With it plugged in, I get no charge.

The 2 wire version could indeed be smart having exciter and LIN connections in the older models. Mine has no battery monitor circuit so it can only communicate over the LIN bus.

One more thing - mine also reads 1v less at the OBD port than the actual battery. This could be why his Chinese plug thing shows a lower voltage. Try it plugged into yours before condemning the alternator, as 13.8 is not bad if solid, and is still there while running with all loads on.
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#8
(26-03-2023, 06:11 PM)Zion Wrote:  My own experience is that the LIN version of alternator is self excited and doesn't need the little plug in to work. A standard alternator should not produce any charge if unplugged from the beginning. Unless it has a shorted diode on one side of the 3-phase rectifier and then it can self-excite from the battery main cable.

My own alternator is the LIN version and the LIN controller on board is faulty so it kills the Comms when plugged in, and the battery drops very quickly to 12.3v, so I leave mine unplugged all the time, it charges beautifully at 14.3v with no LIN connection.

With it plugged in, I get no charge.

The 2 wire version could indeed be smart having exciter and LIN connections in the older models. Mine has no battery monitor circuit so it can only communicate over the LIN bus.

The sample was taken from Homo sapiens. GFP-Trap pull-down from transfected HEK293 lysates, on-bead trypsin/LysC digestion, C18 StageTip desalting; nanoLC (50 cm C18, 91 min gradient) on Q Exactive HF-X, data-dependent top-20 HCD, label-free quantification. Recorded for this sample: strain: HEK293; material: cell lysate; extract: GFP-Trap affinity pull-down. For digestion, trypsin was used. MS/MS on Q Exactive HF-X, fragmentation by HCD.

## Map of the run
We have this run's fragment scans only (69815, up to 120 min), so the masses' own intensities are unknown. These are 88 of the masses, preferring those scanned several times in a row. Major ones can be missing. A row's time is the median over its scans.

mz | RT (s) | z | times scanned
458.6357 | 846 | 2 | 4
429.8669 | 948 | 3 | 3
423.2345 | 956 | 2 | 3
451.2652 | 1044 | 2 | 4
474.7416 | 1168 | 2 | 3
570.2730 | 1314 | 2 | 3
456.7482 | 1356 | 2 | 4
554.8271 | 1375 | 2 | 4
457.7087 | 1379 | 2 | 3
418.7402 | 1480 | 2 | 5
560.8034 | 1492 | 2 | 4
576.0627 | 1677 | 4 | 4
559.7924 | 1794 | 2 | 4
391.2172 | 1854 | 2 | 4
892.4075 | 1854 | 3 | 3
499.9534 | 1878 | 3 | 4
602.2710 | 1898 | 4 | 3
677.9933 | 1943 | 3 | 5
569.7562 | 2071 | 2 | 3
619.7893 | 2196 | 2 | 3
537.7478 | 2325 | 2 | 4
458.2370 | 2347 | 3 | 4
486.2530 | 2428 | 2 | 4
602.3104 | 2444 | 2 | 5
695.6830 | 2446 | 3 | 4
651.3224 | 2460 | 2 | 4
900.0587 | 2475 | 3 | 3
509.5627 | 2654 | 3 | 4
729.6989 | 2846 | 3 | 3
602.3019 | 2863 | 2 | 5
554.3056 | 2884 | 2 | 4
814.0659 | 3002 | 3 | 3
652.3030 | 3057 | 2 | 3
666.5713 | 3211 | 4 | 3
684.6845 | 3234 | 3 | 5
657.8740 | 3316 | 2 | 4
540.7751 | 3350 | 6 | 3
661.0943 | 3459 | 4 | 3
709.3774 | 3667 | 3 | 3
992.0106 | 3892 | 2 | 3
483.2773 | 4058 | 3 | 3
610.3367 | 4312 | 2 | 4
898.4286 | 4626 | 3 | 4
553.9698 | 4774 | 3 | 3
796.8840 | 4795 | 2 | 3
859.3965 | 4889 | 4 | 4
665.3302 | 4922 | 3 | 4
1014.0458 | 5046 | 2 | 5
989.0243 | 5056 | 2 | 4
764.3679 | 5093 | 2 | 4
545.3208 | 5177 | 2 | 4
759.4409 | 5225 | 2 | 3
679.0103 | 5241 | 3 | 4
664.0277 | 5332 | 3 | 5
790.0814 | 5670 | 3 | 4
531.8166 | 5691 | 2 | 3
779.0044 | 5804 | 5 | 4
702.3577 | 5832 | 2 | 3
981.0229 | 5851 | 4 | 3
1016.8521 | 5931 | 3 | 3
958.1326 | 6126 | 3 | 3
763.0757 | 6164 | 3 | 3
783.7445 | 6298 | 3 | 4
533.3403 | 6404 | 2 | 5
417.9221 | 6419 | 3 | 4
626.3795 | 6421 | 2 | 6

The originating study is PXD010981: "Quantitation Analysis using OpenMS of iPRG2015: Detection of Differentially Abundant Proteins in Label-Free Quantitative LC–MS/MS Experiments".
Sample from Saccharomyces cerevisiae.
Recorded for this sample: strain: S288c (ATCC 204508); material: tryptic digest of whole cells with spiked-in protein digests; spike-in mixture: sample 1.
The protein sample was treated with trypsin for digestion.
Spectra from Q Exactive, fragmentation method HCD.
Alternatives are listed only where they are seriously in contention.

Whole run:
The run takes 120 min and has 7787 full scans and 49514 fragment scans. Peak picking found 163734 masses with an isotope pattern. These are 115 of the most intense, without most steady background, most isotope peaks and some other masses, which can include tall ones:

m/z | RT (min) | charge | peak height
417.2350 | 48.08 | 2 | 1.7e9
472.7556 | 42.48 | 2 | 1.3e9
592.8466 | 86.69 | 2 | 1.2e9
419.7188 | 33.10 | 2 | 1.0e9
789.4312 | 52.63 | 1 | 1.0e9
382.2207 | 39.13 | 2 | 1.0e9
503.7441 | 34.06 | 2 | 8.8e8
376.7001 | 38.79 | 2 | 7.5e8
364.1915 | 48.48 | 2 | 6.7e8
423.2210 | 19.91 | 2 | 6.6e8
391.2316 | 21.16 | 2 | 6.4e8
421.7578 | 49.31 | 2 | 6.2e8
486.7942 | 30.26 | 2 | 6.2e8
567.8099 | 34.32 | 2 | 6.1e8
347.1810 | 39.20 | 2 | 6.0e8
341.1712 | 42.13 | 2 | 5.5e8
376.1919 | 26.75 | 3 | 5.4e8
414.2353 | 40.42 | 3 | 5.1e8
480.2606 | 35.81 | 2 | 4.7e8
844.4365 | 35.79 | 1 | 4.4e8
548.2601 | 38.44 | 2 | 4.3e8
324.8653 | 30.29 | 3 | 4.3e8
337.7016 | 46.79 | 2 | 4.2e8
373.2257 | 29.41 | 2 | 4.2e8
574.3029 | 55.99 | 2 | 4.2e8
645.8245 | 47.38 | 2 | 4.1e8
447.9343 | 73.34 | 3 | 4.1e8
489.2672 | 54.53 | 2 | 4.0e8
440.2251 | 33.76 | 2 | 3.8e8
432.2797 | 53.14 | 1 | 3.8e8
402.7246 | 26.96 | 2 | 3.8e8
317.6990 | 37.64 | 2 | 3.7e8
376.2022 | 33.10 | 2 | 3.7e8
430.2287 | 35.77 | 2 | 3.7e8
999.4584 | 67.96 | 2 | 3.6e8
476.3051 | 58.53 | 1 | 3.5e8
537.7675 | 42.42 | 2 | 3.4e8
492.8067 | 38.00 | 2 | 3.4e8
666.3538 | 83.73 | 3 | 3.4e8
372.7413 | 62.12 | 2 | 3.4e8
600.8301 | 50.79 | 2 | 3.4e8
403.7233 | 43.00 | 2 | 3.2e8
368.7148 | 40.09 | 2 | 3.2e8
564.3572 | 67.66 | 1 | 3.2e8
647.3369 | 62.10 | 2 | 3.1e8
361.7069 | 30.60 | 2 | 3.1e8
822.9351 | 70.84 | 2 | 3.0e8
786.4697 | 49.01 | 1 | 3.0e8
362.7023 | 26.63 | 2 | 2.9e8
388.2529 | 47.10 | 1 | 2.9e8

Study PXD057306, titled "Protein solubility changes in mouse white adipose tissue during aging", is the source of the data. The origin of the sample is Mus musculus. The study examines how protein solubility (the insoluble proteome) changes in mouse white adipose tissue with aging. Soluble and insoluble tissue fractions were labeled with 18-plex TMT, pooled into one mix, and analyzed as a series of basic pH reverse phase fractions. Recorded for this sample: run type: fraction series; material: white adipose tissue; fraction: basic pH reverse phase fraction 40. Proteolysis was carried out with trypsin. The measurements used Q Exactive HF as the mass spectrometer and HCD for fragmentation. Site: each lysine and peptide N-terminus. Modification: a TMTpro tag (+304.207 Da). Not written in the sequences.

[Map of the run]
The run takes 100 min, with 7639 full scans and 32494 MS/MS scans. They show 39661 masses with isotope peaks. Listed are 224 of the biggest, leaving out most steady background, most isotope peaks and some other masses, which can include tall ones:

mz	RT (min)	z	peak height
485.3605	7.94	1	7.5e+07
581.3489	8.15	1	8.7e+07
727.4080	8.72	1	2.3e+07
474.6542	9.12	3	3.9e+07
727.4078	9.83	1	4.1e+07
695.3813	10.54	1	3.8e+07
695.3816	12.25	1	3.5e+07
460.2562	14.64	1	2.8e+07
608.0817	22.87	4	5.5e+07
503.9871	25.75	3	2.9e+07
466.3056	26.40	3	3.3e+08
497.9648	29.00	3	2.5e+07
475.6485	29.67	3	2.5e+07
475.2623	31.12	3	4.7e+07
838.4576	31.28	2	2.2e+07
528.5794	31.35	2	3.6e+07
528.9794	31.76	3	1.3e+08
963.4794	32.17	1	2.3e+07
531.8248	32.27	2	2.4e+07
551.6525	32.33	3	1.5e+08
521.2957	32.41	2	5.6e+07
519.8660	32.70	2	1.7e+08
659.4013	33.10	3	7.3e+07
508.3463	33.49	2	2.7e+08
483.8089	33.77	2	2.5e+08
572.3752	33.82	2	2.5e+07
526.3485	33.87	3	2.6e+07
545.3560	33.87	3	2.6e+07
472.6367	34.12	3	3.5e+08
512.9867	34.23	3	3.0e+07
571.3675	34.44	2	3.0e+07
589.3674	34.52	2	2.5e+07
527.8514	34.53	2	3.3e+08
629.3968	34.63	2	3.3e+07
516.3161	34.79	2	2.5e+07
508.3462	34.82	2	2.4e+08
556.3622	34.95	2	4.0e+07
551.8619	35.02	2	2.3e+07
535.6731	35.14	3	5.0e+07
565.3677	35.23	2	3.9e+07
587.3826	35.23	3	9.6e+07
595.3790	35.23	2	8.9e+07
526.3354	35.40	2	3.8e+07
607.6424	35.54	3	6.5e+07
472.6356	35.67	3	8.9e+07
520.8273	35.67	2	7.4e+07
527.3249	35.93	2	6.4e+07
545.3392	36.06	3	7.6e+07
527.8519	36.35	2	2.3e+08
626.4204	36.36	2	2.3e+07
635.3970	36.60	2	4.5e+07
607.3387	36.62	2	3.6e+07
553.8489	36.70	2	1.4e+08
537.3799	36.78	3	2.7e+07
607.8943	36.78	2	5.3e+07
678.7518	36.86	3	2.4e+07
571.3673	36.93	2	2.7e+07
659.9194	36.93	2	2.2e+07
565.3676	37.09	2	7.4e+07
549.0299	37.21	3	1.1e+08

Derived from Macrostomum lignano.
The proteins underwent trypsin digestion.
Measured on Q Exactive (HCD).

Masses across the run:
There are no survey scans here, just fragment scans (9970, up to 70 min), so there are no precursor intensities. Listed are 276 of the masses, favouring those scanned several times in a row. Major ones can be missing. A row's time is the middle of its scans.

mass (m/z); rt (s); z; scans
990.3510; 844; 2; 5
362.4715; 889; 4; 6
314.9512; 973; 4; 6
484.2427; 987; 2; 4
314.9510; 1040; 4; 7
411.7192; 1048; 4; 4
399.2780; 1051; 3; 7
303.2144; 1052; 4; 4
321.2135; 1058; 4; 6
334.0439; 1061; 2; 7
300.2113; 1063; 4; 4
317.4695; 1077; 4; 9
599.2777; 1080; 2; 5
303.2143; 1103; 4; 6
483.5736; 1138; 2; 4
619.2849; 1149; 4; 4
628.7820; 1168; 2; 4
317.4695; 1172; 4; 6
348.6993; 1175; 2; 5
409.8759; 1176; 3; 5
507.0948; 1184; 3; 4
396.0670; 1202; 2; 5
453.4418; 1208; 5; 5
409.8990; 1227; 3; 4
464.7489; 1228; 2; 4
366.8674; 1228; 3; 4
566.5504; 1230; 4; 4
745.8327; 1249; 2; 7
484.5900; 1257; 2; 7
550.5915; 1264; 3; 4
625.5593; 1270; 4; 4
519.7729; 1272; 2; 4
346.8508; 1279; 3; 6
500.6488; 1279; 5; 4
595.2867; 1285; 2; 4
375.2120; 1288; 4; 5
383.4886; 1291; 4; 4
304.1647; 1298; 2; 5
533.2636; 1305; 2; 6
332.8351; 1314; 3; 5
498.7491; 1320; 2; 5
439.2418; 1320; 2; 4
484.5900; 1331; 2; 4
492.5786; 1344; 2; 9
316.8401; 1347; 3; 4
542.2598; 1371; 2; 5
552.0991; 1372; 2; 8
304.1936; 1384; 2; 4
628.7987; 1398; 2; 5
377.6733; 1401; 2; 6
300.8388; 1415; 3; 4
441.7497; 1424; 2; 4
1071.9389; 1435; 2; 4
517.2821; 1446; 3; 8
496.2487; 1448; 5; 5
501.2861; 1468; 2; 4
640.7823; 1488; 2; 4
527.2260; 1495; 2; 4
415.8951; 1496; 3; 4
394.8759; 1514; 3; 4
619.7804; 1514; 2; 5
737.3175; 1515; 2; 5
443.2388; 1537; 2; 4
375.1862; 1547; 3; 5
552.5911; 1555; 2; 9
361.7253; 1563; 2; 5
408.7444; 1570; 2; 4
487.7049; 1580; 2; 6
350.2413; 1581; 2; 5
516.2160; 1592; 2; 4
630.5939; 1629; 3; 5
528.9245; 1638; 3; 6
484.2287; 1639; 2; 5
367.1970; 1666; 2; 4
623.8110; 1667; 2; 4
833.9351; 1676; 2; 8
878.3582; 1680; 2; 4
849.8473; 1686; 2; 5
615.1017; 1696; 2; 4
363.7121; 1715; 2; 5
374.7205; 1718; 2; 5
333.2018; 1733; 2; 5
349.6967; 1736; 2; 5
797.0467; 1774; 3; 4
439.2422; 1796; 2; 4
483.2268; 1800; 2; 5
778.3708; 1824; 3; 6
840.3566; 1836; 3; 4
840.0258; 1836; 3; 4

One more thing - mine also reads 1v less at the OBD port than the actual battery. This could be why his Chinese plug thing shows a lower voltage. Try it plugged into yours before condemning the alternator, as 13.8 is not bad if solid, and is still there while running with all loads on.

Yeah, I will try to unhook the 2-wire LIN connector while the car is running after the drop to ~13.7-8 (hot engine) and see if the voltage changes. It is a brand new, well not brand new, but remanufactured Bosch alternator, so it would be a bit suspicious, although possible to be faulty.

If that does not change much, I will try to drive it with the 2-wire plug unhooked and see if the drop is there. There is still power, but not quite 14.2-4V. I just compare with my 1.6HDi where it is like clockwork on the 14.3-14.4V regardless of how warm the engine is. It is like the alternator is a bit on the smart side and when the engine is cold, kind of battery is a bit exhausted to begin with the alternator is 14.2-14.3V and then after ~20min it drops to ~13.7 or so volts. Seems like it has done the bulk charging and then drops to float to maintain the battery with minimum amperage. Similar to a solar panel charge controller. Too smart for my thinking somehow and the year of the car.